IQM Exhibitions

IQM exhibitions
IQM exhibitions
IQM exhibitions
IQM exhibitions
IQM exhibitions
IQM exhibitions
IQM exhibitions
Hostile Terrain 94

It was with great enthusiasm and excitement that the International Quilt Museum reopened to the public on August 4, 2020 with a stellar selection of exhibitions, including the exhibition Nancy Crow | Drawings: Monoprints and Riffs

It was an honor and delight to work with Nancy Crow again and quilt enthusiasts visiting the Museum at the end of February were thrilled by the unexpected surprise of seeing Nancy in the gallery and having the opportunity to visit with her.

The For the Love of Gaia exhibition, curated by Luana Rubin, was so popular it traveled to Festival of Quilts in Birmingham, England, and will also be at the New England Quilt Museum in 2022.

The seminal exhibition Abstract Design in American Quilts celebrated its 50th anniversary in 2021. The 1971 exhibition, held at New York’s Whitney Museum of American Art, displayed historical quilts from the Jonathan Holstein and Gail van der Hoof Collection with a focus on design and artistry. It went on to travel to galleries across the United States and in Japan.

In 2021, the IQM produced Abstract Design in American Quilts at 50. In addition to showing pieces from the original exhibition—which are part of the IQM’s permanent collection—the installation featured three supporting exhibits inspired by it.

“In this series, we wanted to bring the 1971 exhibition forward and show how it made an impact on the last half century,” said Marin Hanson, IQM curator of international collections. The first exhibition was a reinstallation of the 1971 Whitney quilts, curated by Ardis B. James Curator of Collections Carolyn Ducey, with input from the original collector and curator, Jonathan Holstein.

The second exhibit, New York Nexus, was guest curated by independent scholar Sandra Sider. It examined the impact of the Whitney exhibition on the larger worlds of studio craft, fine art and design. 

The third related exhibit, Raising the Profile, featured quilts that reflected the Whitney’s influence on the U.S. DIY movement and quilt revival of the 1970s and beyond, curated by IQM Assistant Curator of Exhibitions Jonathan Gregory.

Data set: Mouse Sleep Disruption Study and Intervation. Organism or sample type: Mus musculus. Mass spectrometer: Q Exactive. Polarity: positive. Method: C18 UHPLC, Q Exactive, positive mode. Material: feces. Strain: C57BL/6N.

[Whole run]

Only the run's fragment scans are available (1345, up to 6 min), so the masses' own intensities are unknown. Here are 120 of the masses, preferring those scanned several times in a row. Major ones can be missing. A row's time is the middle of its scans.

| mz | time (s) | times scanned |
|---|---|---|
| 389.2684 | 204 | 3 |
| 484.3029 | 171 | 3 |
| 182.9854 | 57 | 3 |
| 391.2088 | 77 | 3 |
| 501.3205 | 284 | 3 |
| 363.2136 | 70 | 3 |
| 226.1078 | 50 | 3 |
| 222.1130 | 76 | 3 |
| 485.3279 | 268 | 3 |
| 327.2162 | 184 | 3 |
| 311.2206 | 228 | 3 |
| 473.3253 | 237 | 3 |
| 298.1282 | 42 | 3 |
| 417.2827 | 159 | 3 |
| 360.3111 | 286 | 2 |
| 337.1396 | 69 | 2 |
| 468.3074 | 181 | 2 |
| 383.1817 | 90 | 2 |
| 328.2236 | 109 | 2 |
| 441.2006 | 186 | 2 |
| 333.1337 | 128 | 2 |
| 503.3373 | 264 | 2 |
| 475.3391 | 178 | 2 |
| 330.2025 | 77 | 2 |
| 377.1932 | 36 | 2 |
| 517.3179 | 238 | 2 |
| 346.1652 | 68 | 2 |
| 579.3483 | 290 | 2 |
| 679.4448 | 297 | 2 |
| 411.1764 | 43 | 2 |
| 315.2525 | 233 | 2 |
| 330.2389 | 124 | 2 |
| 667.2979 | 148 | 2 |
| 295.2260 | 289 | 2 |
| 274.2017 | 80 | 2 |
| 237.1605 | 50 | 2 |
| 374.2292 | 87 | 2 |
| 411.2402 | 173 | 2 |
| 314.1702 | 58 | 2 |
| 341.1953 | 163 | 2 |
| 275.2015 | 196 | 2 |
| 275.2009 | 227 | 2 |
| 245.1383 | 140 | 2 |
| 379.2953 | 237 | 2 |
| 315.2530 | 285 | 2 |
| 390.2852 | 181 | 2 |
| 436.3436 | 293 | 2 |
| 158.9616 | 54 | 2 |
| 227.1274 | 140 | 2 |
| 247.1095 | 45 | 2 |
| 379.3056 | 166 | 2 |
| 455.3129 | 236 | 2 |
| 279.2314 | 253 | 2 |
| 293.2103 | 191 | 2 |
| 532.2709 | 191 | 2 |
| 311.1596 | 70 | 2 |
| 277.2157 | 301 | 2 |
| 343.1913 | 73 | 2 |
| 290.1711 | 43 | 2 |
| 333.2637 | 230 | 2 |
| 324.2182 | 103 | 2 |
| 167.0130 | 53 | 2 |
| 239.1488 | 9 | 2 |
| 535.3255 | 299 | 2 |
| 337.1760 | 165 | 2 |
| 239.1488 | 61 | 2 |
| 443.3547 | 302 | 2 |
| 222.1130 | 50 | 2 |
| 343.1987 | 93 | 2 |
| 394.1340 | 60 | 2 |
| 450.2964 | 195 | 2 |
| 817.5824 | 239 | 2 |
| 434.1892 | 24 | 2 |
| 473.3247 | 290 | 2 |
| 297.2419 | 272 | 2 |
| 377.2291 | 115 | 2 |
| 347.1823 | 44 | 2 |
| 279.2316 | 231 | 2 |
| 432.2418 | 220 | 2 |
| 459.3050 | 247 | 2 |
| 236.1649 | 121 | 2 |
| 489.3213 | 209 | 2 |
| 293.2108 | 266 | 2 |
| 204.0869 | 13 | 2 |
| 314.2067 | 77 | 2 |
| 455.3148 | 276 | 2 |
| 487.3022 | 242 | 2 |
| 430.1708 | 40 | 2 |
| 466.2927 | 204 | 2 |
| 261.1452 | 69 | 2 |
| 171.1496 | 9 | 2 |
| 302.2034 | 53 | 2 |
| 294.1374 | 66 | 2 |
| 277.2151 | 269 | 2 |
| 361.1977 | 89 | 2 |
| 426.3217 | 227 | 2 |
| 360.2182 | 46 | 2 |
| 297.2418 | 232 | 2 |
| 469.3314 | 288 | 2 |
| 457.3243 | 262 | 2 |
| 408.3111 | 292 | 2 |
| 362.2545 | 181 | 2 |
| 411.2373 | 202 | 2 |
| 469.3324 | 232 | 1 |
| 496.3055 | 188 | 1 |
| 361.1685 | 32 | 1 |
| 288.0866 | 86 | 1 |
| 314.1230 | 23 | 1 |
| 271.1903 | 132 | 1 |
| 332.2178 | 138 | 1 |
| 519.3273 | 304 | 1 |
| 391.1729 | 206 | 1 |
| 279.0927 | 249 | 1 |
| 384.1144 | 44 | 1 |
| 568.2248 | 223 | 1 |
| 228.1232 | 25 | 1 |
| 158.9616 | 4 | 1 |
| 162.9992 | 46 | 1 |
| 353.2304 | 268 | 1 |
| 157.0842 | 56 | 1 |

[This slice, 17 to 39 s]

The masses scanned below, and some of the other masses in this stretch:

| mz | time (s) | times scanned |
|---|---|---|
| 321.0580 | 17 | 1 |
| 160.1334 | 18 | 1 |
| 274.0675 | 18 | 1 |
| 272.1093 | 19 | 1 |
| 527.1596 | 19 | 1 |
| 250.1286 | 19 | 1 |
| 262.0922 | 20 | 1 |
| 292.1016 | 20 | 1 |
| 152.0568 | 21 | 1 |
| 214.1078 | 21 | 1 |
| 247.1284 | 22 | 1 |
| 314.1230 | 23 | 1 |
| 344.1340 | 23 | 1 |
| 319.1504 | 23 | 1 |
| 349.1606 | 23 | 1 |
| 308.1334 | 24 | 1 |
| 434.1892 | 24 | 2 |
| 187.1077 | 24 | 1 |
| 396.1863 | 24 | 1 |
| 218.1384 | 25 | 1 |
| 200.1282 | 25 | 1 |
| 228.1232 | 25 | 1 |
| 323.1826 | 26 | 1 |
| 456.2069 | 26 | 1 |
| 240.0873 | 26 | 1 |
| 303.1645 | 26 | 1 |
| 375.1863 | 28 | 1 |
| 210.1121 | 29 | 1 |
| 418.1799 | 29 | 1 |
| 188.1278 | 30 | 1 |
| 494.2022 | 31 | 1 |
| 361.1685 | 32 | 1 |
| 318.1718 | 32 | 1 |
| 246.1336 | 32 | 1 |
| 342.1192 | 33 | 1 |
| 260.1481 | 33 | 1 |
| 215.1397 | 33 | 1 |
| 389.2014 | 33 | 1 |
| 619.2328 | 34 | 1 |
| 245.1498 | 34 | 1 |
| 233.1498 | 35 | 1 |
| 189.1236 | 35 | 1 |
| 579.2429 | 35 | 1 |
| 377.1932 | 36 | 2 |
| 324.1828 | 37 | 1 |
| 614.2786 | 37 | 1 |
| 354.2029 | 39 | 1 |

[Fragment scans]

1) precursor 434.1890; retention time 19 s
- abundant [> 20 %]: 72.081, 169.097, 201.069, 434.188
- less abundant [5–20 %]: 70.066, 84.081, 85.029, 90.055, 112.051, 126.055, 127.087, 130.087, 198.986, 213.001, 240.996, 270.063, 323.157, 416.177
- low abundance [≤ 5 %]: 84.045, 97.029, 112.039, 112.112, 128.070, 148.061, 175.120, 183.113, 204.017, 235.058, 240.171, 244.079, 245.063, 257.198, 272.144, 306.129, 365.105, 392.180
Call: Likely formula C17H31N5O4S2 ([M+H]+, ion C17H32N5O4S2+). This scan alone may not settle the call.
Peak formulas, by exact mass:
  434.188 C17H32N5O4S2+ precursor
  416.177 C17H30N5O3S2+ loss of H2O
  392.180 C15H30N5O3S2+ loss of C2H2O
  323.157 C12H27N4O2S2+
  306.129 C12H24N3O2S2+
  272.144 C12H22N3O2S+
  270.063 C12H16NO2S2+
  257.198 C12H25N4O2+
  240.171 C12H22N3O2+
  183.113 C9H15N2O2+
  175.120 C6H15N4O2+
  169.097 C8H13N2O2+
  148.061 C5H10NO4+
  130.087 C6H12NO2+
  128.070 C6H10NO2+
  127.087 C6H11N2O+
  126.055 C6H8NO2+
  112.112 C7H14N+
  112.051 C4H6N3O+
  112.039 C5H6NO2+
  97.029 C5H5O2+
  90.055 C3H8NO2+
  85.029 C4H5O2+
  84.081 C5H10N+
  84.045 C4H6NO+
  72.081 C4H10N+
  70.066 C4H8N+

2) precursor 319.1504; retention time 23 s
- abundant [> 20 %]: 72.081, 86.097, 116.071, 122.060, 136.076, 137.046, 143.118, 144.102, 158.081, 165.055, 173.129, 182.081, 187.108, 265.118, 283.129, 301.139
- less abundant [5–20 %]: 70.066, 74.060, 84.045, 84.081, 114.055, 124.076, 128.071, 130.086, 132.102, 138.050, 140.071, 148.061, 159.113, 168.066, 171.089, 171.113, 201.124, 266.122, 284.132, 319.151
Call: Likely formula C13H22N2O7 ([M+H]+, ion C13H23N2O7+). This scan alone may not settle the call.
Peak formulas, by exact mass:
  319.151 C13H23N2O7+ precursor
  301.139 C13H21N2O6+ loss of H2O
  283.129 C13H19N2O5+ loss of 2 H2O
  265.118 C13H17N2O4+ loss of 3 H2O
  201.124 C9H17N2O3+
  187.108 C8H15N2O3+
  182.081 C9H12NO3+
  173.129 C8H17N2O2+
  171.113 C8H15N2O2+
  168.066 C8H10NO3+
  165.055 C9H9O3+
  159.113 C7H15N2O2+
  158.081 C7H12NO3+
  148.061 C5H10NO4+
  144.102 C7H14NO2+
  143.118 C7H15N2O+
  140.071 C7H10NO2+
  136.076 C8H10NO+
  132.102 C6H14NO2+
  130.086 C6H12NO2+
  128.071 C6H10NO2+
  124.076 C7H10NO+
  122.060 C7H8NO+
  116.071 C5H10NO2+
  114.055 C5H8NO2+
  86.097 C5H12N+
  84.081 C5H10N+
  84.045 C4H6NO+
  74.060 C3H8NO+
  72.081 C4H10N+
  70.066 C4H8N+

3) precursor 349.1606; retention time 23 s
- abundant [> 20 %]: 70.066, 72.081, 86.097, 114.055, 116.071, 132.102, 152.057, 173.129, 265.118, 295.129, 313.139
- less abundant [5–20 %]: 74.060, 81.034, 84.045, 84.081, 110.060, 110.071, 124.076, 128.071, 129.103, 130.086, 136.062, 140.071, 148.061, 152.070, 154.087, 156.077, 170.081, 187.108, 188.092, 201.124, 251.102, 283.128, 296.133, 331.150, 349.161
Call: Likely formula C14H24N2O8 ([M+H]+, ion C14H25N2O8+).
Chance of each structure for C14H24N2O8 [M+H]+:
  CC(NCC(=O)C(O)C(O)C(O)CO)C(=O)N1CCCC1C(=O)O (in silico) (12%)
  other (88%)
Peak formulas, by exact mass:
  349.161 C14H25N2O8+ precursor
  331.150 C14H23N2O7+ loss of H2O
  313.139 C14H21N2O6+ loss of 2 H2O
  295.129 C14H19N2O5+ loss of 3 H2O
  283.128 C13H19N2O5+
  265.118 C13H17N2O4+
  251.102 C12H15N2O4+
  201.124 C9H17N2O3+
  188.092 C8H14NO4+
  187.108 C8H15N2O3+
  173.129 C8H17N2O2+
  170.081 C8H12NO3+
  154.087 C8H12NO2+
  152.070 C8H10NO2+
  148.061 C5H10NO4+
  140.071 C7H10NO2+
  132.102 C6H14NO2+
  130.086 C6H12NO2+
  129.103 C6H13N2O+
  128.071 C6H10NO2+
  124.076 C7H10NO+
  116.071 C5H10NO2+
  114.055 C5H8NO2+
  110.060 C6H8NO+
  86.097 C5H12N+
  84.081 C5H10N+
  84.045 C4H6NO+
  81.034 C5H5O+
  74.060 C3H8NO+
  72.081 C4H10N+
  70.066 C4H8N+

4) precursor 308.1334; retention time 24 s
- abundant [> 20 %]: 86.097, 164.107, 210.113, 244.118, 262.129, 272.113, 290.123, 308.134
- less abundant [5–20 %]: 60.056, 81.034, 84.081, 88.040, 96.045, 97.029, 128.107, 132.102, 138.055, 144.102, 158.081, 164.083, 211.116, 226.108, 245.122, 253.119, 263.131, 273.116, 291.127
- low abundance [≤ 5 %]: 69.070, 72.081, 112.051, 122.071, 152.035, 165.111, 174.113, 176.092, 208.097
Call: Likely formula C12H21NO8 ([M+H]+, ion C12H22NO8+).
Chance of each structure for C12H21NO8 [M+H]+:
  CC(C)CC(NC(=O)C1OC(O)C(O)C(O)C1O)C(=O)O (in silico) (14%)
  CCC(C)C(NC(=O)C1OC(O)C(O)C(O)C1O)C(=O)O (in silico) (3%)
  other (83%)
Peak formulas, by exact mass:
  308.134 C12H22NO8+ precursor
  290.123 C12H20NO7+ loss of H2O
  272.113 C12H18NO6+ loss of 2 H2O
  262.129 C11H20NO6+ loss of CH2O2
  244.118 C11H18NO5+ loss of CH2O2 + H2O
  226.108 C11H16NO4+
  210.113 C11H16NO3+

Journey to Japan, the fourth and final exhibition, focused on the influence Abstract Design in American Quilts had on Japan. Curated by IQM Curator of International Collections Marin Hanson and Saitama University Professor Nao Nomura, this exhibit displayed works commissioned from some of Japan’s premiere quilt artists. Each quilt was constructed in the artist’s signature style in response to a piece from the original show.

“We wanted to include an exhibition that illustrated the global impact the Whitney exhibition had,” said Hanson. “It’s our first time commissioning a body of work.” 

To coincide with Abstract Design in American Quilts at 50, a new World Quilts(hyperlink) module, The 1971 Story, was launched this year.

The 1971 Story does not simply focus on the Whitney’s history-making exhibition, nor is it confined to 1971. It also sets the scene for the Whitney exhibition by looking at the entire era’s social and cultural contexts and it outlines events and movements that were influenced by or resulted from the success of Abstract Design in American Quilts. The 1971 Story is about a pivotal period when quilts burst onto a national and international stage.

The World Quilts site draws from the International Quilt Museum’s collection and scholarly resources to serve as a clearinghouse of accurate and engaging information on global quilts and quilt making. 

Additional Exhibitions Included: 

  • Eliza Hardy Jones – Song Quilts: August 4, 2020 – February 6, 2021
  • Sample Home: Wall Work by Amy Meissner, February 10 – June 26, 2021
  • Hostile Terrain 94: In September–November 2020, we collaborated with UNL’s Department of Textiles, Merchandising & Fashion Design and Anthropology/Classics, School of Global Integrative Studies to present an exhibit at five UNL and Omaha sites about the humanitarian crisis at the US-Mexico border and how it connects with Nebraska stories and communities. 

A schedule of panel discussions, lectures, film screenings and participatory workshops accompanied the exhibition and were open to the public. 

3D Exhibition Tours: 

“In this series, we wanted to bring the 1971 exhibition forward and show how it made an impact on the last half century,”